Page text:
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Who will be England’s next test match opening pair?

James Vince has thrown his hat into the ring as England’s test side continue their seemingly endless search for a reliable opening pair.  With England’s numbers four to seven of Root, Buttler, Stokes and Bairstow all certain to be picked, barring injury, Vince has discussed with Joe Root and national selector Ed Smith his best chance of getting back into the team.

“We spoke a couple of weeks ago and the feedback I got was they prefer moving people down the order rather than up,” said Vince.  “So by opening the batting here (for Hampshire) I give myself the best chance of putting my name forward.”

Vince has had a stop-start test career that has flattered to deceive.  With a technique that is easy on the eye he had commentators purring about his ‘Michael Vaughan-like’ cover drive, but also developed a trademark habit of getting to 30, flashing at a wide half-volley and being caught in the slips.  

However with England’s options limited and both current openers under pressure, early season County Championship runs could earn Vince a third crack at test cricket, despite an underwhelming average of 24.90 from 13 tests with just three fifties from 22 innings, and no hundreds. 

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James Vince made a half-century in his last test, in Christchurch in April 2018

Since Andrew Strauss retired in August 2012, England have tried some 14 different opening combinations, with Keaton Jennings and Rory Burns the current incumbents.

Jennings started the winter with an unbeaten 146 at Galle as England won the first test, but followed that with 41 runs from his final four innings in Sri Lanka, and was dropped after the first test in West Indies, before being promptly recalled in almost farcical circumstances for the final test of the three match series.

A dreadfully out of nick Jennings scraped together 62 runs from four knocks in the Caribbean at an average of 15.5 and at a tortuous strike-rate of 23.84.  With an awkward technique that has proven proficient against spin but very weak against test match seam and swing bowling, for Jennings’s own sake as much as England’s he should be left out this Summer.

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Keaton Jennings endured a torrid time with the bat in the West Indies

Burns meanwhile looked good for much of England’s winter, but failed to go on and convert a number of promising starts into the test century that would have secured his spot for the foreseeable future. With an average of 25 from six tests, his place in the XI for the Ireland test which precedes the Ashes is by no means guaranteed.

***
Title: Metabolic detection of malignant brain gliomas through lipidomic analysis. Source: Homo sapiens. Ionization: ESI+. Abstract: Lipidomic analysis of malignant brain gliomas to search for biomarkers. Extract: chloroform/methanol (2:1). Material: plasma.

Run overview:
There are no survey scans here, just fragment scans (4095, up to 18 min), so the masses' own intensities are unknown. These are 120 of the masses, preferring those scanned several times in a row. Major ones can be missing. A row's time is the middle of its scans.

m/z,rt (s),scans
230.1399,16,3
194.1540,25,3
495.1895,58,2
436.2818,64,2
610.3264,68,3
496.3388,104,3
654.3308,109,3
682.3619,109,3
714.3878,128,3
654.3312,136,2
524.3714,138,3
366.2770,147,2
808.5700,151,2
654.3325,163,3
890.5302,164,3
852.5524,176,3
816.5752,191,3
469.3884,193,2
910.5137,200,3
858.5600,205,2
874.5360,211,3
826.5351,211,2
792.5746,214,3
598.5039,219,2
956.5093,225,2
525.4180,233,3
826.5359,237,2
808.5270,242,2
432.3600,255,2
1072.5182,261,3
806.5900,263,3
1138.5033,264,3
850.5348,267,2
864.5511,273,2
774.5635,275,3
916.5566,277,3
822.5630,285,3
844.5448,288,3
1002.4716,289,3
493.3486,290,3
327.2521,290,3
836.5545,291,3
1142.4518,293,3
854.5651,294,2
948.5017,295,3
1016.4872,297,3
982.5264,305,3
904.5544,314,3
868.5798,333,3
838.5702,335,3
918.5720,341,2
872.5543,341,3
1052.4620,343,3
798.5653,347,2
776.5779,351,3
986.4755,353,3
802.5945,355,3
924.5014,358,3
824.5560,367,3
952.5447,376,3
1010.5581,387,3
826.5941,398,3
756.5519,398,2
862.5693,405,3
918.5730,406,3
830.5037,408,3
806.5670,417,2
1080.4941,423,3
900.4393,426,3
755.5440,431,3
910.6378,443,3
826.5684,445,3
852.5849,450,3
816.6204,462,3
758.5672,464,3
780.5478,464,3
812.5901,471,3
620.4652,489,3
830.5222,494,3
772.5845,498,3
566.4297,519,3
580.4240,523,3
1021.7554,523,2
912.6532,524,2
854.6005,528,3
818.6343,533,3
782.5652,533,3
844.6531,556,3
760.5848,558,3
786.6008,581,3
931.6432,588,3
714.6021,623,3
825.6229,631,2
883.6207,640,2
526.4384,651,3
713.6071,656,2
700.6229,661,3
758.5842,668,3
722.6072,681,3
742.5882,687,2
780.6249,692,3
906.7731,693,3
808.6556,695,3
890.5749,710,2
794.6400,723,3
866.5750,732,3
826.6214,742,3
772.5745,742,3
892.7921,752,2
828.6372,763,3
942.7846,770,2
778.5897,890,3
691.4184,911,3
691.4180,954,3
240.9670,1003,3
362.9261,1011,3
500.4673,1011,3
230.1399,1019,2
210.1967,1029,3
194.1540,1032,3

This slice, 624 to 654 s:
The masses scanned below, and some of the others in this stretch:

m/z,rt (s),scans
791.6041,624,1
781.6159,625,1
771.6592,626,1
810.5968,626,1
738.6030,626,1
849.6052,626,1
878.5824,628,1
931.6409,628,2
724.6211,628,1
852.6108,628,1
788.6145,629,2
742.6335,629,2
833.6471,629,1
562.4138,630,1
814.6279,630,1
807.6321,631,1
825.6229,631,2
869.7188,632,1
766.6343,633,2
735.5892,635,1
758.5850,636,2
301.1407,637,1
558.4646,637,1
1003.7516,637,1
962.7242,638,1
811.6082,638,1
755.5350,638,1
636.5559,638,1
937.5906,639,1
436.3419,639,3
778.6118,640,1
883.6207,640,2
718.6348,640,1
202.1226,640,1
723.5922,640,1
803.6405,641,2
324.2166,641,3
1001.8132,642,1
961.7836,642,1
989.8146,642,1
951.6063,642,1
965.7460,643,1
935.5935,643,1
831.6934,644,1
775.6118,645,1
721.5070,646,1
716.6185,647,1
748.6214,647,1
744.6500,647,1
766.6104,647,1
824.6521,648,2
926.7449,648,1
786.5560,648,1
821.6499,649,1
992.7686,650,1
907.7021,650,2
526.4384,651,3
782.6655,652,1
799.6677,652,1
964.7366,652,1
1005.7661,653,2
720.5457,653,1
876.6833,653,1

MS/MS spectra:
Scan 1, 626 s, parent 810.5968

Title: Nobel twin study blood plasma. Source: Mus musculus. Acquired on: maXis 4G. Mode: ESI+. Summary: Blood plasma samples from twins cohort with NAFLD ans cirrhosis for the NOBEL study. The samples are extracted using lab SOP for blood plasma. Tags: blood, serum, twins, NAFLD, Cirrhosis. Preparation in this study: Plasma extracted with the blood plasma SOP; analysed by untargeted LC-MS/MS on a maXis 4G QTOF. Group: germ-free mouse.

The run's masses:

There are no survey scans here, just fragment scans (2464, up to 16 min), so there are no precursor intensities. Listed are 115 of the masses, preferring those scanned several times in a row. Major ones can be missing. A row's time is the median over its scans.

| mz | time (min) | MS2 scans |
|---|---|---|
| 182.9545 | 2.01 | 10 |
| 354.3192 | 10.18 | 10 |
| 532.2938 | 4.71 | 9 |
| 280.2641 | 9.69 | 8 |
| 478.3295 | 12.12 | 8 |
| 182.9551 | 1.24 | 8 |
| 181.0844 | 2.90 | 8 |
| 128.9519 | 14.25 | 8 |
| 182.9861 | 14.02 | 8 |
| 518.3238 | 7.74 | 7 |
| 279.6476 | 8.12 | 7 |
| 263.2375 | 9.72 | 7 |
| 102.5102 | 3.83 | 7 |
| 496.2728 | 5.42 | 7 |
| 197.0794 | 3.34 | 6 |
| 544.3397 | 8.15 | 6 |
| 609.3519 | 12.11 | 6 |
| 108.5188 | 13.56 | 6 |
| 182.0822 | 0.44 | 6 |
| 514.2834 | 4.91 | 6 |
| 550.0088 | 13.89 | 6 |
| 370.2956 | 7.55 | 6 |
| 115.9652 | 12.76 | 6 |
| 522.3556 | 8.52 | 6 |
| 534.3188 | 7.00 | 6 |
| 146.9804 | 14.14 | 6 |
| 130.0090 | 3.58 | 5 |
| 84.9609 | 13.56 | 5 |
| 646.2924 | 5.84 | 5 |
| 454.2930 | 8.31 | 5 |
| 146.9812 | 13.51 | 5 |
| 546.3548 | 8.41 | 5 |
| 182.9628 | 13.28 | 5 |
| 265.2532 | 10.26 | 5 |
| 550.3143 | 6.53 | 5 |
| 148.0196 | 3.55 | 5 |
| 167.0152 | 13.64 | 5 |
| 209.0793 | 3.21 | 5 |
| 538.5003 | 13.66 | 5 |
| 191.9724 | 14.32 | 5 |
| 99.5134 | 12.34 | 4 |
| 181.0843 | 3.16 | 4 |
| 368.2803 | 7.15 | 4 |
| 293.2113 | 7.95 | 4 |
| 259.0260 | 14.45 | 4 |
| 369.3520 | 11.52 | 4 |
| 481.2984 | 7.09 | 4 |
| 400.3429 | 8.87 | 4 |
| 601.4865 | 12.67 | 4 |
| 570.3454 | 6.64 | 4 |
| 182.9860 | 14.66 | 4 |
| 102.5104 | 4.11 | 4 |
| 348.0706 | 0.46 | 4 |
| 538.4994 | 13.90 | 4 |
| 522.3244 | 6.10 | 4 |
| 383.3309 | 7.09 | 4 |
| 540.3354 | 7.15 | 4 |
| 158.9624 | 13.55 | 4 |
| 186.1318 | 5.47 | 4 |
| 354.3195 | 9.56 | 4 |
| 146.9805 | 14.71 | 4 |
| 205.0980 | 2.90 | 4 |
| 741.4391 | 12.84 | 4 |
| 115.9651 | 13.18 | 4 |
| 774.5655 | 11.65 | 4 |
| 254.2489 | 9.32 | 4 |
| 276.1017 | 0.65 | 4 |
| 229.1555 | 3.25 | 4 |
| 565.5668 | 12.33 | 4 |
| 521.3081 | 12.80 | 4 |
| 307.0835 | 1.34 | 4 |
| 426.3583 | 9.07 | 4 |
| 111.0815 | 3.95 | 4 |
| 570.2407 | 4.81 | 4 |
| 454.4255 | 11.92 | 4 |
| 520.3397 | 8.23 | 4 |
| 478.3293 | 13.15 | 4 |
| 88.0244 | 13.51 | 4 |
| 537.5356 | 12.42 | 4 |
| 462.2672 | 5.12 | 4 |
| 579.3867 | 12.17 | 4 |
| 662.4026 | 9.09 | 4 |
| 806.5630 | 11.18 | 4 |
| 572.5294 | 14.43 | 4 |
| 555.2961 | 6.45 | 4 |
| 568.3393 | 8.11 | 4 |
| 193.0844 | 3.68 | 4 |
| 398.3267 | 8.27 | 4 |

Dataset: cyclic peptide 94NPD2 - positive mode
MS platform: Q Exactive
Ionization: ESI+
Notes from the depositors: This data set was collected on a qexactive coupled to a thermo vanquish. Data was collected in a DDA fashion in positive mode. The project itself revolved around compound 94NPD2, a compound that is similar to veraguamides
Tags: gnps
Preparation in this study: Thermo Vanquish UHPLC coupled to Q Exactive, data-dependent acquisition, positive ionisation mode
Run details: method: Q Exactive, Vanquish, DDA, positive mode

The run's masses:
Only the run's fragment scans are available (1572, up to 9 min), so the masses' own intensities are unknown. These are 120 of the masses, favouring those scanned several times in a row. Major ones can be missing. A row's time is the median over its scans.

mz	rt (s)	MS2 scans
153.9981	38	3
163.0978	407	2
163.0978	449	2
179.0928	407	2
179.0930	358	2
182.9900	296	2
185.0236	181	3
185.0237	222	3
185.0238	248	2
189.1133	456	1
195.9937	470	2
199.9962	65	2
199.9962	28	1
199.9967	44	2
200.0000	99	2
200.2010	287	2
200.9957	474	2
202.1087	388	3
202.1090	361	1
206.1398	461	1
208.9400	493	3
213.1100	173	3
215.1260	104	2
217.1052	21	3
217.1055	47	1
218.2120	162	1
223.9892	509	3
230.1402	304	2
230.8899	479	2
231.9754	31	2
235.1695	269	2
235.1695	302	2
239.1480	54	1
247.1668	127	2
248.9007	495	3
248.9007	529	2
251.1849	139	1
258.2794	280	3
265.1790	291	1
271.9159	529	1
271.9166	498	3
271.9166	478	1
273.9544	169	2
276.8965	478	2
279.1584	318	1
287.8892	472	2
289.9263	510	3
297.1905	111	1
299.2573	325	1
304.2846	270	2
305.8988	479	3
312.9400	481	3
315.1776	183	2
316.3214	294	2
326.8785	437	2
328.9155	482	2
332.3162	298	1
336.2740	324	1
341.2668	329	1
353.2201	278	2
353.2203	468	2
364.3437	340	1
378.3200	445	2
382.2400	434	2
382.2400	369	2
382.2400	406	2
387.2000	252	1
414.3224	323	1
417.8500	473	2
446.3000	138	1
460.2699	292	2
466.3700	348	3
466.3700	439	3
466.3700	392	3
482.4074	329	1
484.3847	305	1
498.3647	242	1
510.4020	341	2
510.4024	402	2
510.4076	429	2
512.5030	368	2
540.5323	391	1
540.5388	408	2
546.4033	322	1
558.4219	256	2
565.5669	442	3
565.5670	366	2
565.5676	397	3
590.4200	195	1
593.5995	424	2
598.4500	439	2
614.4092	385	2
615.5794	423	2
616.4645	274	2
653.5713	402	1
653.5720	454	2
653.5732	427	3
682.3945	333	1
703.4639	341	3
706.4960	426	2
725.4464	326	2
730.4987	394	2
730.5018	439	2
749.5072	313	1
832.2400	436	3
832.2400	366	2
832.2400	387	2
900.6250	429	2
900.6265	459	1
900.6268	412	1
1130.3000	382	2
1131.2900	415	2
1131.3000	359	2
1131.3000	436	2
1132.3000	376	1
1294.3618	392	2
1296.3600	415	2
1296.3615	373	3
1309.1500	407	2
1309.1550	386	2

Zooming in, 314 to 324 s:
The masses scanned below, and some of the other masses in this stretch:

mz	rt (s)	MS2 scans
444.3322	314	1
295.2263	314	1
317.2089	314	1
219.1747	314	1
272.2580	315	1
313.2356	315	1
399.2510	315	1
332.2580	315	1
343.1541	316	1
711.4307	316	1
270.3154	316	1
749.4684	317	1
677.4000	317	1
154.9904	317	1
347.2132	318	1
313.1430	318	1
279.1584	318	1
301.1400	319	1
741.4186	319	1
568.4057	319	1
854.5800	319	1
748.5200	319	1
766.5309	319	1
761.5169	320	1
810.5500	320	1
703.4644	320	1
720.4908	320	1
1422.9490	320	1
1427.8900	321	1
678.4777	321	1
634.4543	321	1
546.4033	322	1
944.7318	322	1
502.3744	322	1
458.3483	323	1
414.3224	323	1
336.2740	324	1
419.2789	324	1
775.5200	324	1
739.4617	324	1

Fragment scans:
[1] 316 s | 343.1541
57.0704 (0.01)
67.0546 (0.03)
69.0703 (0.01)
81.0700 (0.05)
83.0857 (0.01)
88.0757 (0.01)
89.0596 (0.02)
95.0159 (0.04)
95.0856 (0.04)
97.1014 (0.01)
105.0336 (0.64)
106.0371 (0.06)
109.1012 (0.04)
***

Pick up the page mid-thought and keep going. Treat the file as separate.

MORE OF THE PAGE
Joe Denly made his test debut in the Caribbean at the age of 32, and having made his bow as an opener, moved down to number 3 and scored 69 in his second test as England won in St.Lucia.  That should probably see him fill the number three spot for the Ireland test at Lord’s.

Another candidate for an opening slot is Nick Gubbins of Middlesex, who could break into the reckoning with a prolific start to the season, and there is also forgotten man Haseeb Hameed, who looked at home in his initial forays in test cricket back in 2016. 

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Will Jason Roy swap his Surrey whites for those of England’s test side this summer?

Hameed suffered a finger injury in his third test and lost his place to Jennings, and followed that with an average 2017 and a truly dreadful 2018, averaging just 9.71 from 17 county championship innings for Lancashire.

Many pundits have called for Jason Roy, a star of the ODI and T20I side as an opening batsman, to be given a crack at opening the batting at test level.  He’ll need to make the move up the order for Surrey first, where he is more accustomed to batting at number 3. 

There is perhaps even a chance that Alastair Cook might make a comeback, as the man himself and his Essex captain Ryan ten Doeschate have both recently hinted at.

Whoever ends up opening for England versus Ireland and then in the Ashes, you might get good odds on Brexit being sorted out before England’s test match side finally has a settled long-term opening partnership, for the first time since Cook and Strauss. 

Featured Image: Wikicommons.  

Edd Oliver
A keen cricketer at various levels since the late 1980s, after a decade working in Football and Cricket Administration Edd is finally pursuing his love of sports writing. As well as having a lifelong passion for cricket, as a player, coach, administrator and spectator, he is a keen follower of the NFL and English non league football (mainly in the West Midlands), and takes an interest in most other mainstream British sports, as well as following the rapidly expanding 'E Sports' industry. You can follow him on Twitter at @EddOliver1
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